- The Washington Times - Tuesday, March 28, 2006

At the beginning of Arctic Monkeys’ sold-out 9:30 Club show Monday night, lead singer Alex Turner hid himself under a hoodie. It certainly couldn’t have been because he was cold; as usual, the place was stifling.

Perhaps Mr. Turner was just a little nervous about how the audience would treat him. No band in recent years has been hyped as much as Sheffield, England’s Arctic Monkeys. The quartet’s debut album, “Whatever People Say I Am, That’s What I’m Not,” was the fastest-selling first album in British history. The United Kingdom’s influential New Musical Express magazine immediately named it the fifth-best British album of all time. It was only a matter of time before the Monkeys invaded America.

How could two 19-year-olds and two 20-year-olds possibly live up to such hype?

The crowd at the 9:30 Club probably reflected the general music population, split as it was between those who embraced the band, enthusiastically singing along to every word, and those who stood watching, challenging the group to win them over.

Mr. Turner and the boys did a pretty good job of it once the singer relaxed and took off his hooded sweatshirt. The Monkeys certainly didn’t look like amateurs onstage. They seemed completely comfortable in the spotlight, playing the instruments they learned a mere four years ago just as well as they did in the studio.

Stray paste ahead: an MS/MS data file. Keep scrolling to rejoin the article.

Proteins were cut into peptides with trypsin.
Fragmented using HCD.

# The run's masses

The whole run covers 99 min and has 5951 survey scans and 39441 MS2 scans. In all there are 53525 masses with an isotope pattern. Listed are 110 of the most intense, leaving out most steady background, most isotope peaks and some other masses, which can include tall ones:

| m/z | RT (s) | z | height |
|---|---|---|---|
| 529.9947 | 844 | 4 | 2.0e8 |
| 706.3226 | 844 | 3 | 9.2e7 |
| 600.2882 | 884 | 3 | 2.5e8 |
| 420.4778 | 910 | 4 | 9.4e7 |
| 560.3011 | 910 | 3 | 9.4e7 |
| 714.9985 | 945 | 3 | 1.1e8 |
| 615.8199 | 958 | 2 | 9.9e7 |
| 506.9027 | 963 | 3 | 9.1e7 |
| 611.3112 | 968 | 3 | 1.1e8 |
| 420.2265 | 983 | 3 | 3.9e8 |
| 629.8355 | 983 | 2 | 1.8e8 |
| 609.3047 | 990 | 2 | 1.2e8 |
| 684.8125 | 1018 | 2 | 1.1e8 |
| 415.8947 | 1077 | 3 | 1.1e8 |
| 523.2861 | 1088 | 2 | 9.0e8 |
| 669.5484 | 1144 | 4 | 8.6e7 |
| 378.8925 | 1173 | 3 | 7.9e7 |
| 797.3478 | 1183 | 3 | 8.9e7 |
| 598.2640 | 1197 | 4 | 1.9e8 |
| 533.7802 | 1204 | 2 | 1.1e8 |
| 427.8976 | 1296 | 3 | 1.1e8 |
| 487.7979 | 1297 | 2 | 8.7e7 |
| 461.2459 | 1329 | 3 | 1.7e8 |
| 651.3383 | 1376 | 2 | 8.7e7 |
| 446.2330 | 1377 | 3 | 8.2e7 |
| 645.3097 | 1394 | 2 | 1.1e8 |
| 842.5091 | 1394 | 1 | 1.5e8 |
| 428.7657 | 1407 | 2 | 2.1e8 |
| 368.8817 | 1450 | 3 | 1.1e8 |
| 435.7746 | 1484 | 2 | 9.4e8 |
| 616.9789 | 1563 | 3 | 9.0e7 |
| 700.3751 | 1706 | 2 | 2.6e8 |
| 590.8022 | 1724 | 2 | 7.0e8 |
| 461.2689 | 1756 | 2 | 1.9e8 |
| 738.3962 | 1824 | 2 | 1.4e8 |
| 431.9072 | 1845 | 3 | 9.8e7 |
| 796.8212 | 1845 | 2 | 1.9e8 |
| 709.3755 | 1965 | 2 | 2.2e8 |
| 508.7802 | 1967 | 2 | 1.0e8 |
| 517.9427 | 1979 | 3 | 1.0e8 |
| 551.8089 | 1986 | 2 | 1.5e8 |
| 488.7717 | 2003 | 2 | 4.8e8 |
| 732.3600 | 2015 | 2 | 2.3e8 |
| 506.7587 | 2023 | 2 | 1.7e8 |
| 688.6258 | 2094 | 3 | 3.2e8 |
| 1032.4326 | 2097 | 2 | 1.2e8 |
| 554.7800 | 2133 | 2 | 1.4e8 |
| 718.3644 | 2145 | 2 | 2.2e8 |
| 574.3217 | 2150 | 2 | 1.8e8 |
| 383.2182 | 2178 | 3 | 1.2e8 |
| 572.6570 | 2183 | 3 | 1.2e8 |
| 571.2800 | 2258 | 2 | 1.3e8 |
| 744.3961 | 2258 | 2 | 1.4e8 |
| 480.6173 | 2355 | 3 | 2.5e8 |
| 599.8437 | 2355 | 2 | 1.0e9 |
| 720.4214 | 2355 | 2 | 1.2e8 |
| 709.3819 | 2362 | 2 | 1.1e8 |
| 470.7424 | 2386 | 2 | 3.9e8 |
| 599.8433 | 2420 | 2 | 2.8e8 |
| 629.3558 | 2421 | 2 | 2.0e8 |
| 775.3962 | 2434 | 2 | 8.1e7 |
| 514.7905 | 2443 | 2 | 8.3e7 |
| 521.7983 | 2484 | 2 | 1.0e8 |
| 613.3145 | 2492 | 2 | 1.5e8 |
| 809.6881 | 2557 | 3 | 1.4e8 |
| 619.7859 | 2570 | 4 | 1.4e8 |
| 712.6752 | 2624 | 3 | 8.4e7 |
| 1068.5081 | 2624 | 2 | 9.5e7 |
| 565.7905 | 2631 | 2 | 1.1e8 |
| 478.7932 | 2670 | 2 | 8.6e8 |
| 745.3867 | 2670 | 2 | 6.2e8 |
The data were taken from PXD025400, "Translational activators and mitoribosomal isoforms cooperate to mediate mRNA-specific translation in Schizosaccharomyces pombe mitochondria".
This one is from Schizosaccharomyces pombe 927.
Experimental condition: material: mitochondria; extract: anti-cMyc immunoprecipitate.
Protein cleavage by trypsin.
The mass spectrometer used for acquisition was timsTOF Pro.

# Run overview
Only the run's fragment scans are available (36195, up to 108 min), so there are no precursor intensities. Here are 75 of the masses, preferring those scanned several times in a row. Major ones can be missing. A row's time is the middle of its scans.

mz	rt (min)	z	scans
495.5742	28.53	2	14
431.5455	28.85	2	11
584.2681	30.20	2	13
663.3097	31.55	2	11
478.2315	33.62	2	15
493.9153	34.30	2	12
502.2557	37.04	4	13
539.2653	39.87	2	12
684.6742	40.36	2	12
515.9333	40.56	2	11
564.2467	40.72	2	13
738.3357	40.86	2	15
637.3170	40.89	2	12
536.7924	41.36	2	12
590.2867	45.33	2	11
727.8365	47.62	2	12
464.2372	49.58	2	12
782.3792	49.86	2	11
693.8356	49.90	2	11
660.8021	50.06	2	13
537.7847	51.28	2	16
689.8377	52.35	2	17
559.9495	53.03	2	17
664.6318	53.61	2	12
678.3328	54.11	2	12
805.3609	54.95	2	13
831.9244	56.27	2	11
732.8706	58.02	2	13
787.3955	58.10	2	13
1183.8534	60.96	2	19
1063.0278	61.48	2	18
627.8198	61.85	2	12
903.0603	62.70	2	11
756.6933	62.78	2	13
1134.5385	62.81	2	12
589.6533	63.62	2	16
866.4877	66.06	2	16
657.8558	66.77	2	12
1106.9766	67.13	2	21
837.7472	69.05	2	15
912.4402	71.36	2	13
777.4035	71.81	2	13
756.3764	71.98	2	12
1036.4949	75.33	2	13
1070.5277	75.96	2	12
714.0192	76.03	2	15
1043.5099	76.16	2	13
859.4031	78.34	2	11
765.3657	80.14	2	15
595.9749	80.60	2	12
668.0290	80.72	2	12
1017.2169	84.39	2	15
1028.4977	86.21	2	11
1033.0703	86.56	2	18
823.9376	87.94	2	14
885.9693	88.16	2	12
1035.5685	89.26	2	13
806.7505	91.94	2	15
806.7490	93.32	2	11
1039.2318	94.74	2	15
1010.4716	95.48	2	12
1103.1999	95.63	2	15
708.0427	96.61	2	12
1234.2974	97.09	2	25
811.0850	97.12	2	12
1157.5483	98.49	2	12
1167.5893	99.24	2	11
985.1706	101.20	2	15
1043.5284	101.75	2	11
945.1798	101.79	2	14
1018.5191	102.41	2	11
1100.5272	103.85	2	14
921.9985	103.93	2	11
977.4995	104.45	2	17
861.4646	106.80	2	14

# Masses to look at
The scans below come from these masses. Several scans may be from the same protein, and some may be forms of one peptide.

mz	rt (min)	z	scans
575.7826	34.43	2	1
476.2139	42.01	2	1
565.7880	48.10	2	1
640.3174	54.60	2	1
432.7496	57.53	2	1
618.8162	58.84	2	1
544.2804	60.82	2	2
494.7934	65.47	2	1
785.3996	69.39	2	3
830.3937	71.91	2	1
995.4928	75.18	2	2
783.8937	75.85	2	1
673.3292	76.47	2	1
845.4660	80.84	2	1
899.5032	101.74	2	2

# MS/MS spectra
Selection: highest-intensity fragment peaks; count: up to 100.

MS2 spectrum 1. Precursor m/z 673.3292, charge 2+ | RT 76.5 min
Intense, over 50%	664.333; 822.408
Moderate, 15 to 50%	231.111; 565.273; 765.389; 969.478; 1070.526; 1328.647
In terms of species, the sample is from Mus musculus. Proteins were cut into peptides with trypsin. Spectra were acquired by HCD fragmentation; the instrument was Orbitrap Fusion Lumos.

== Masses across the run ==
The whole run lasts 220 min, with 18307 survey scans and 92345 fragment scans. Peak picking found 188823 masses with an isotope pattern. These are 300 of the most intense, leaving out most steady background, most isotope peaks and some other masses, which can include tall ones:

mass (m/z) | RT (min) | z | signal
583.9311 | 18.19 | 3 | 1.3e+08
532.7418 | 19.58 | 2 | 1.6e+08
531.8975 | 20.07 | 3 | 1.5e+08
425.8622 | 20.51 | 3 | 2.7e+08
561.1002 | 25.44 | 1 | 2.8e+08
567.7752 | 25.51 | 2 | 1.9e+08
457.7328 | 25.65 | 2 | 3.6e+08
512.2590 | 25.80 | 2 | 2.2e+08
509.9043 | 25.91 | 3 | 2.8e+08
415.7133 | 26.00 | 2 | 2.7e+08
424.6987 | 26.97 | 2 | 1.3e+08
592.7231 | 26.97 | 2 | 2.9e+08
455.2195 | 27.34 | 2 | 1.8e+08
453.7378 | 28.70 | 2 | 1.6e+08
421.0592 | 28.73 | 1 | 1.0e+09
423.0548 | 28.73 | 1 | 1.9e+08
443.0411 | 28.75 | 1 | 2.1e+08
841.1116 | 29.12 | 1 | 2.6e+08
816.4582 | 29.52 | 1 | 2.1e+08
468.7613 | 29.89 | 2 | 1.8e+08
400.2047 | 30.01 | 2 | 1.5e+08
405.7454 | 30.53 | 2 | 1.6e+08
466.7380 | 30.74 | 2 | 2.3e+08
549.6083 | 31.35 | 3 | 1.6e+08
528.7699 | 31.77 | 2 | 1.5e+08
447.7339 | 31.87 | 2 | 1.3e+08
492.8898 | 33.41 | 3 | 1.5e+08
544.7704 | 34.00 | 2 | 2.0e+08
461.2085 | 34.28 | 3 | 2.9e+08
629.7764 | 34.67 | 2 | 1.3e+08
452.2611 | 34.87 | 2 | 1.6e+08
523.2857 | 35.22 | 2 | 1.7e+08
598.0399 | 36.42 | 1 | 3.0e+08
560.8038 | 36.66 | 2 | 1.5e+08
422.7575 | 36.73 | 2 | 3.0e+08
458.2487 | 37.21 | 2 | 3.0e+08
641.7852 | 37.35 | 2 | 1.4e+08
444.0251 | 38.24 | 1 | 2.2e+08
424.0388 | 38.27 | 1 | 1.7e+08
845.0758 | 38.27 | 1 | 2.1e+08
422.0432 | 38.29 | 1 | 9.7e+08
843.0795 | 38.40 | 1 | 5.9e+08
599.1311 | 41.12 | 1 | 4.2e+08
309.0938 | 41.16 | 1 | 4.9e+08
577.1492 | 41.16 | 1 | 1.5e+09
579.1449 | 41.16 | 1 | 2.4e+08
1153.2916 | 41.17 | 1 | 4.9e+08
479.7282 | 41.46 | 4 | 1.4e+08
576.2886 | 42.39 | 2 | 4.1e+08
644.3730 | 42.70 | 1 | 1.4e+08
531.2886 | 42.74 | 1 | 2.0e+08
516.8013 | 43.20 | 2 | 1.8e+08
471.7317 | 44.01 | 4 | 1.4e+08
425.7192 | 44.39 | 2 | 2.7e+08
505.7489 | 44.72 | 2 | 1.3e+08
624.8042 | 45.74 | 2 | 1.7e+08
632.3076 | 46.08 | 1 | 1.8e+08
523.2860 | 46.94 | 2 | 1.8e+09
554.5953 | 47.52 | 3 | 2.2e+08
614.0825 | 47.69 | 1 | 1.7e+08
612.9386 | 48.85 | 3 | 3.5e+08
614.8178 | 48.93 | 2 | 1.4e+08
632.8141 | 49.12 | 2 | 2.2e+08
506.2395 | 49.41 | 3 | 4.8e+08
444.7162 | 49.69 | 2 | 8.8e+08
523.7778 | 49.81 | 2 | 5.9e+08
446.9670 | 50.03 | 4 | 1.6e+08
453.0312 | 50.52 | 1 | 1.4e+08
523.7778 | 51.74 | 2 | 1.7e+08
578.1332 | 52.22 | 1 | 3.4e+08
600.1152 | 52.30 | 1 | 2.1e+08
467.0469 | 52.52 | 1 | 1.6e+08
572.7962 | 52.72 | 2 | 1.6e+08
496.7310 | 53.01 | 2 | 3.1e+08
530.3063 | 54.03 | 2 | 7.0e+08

One might have wished for more interaction with the audience, however, even if Mr. Turner’s thick Yorkshire accent wasn’t always understandable. The Monkeys don’t yet have the confident swagger of last year’s big thing, Franz Ferdinand, with whom the Monkeys share a label. The members of Franz Ferdinand joke between songs and toss the crowd cocky looks, but Monkeys guitarist Jamie Cook barely even acknowledged the audience.

The set started with the album’s first song, “The View From the Afternoon.” It was completely fitting: “Anticipation has a habit to set you up / For disappointment in evening entertainment but / Tonight there’ll be some love / Tonight there’ll be a ruckus yeah.” It was as if the Monkeys knew from the moment they started writing songs that they would be heralded as rock saviors.

In songs such as “Still Take You Home” and “I Bet You Look Good on the Dancefloor” (the first single), Mr. Turner seems to have more words to spit out than a song will contain. The Monkeys are barely out of their teens, so it makes sense that most of their lyrics involve going out drinking and eyeing girls.

The highlight of the evening was the cleverly named “Perhaps Vampires Is a Bit Strong But …” The song was written about the big labels that courted the band before they were signed. Mr. Turner’s vocals were clear and strong, and the song gave bassist Andy Nicholson a chance to strut his stuff.

It’s hard to believe 19- and 20-year-olds can channel influences as disparate as the Strokes, ska, the Stone Roses, punk, the Who and those label mates Franz Ferdinand. The Arctic Monkeys started as a cover band, but there were no surprising treats for the crowd on Monday night. They stuck strictly to originals. It made for a rather lean set, a little less than an hour. It seemed that as soon as the Monkeys showed up, they disappeared again — but if their work Monday night was any indication, that won’t happen to the band’s career.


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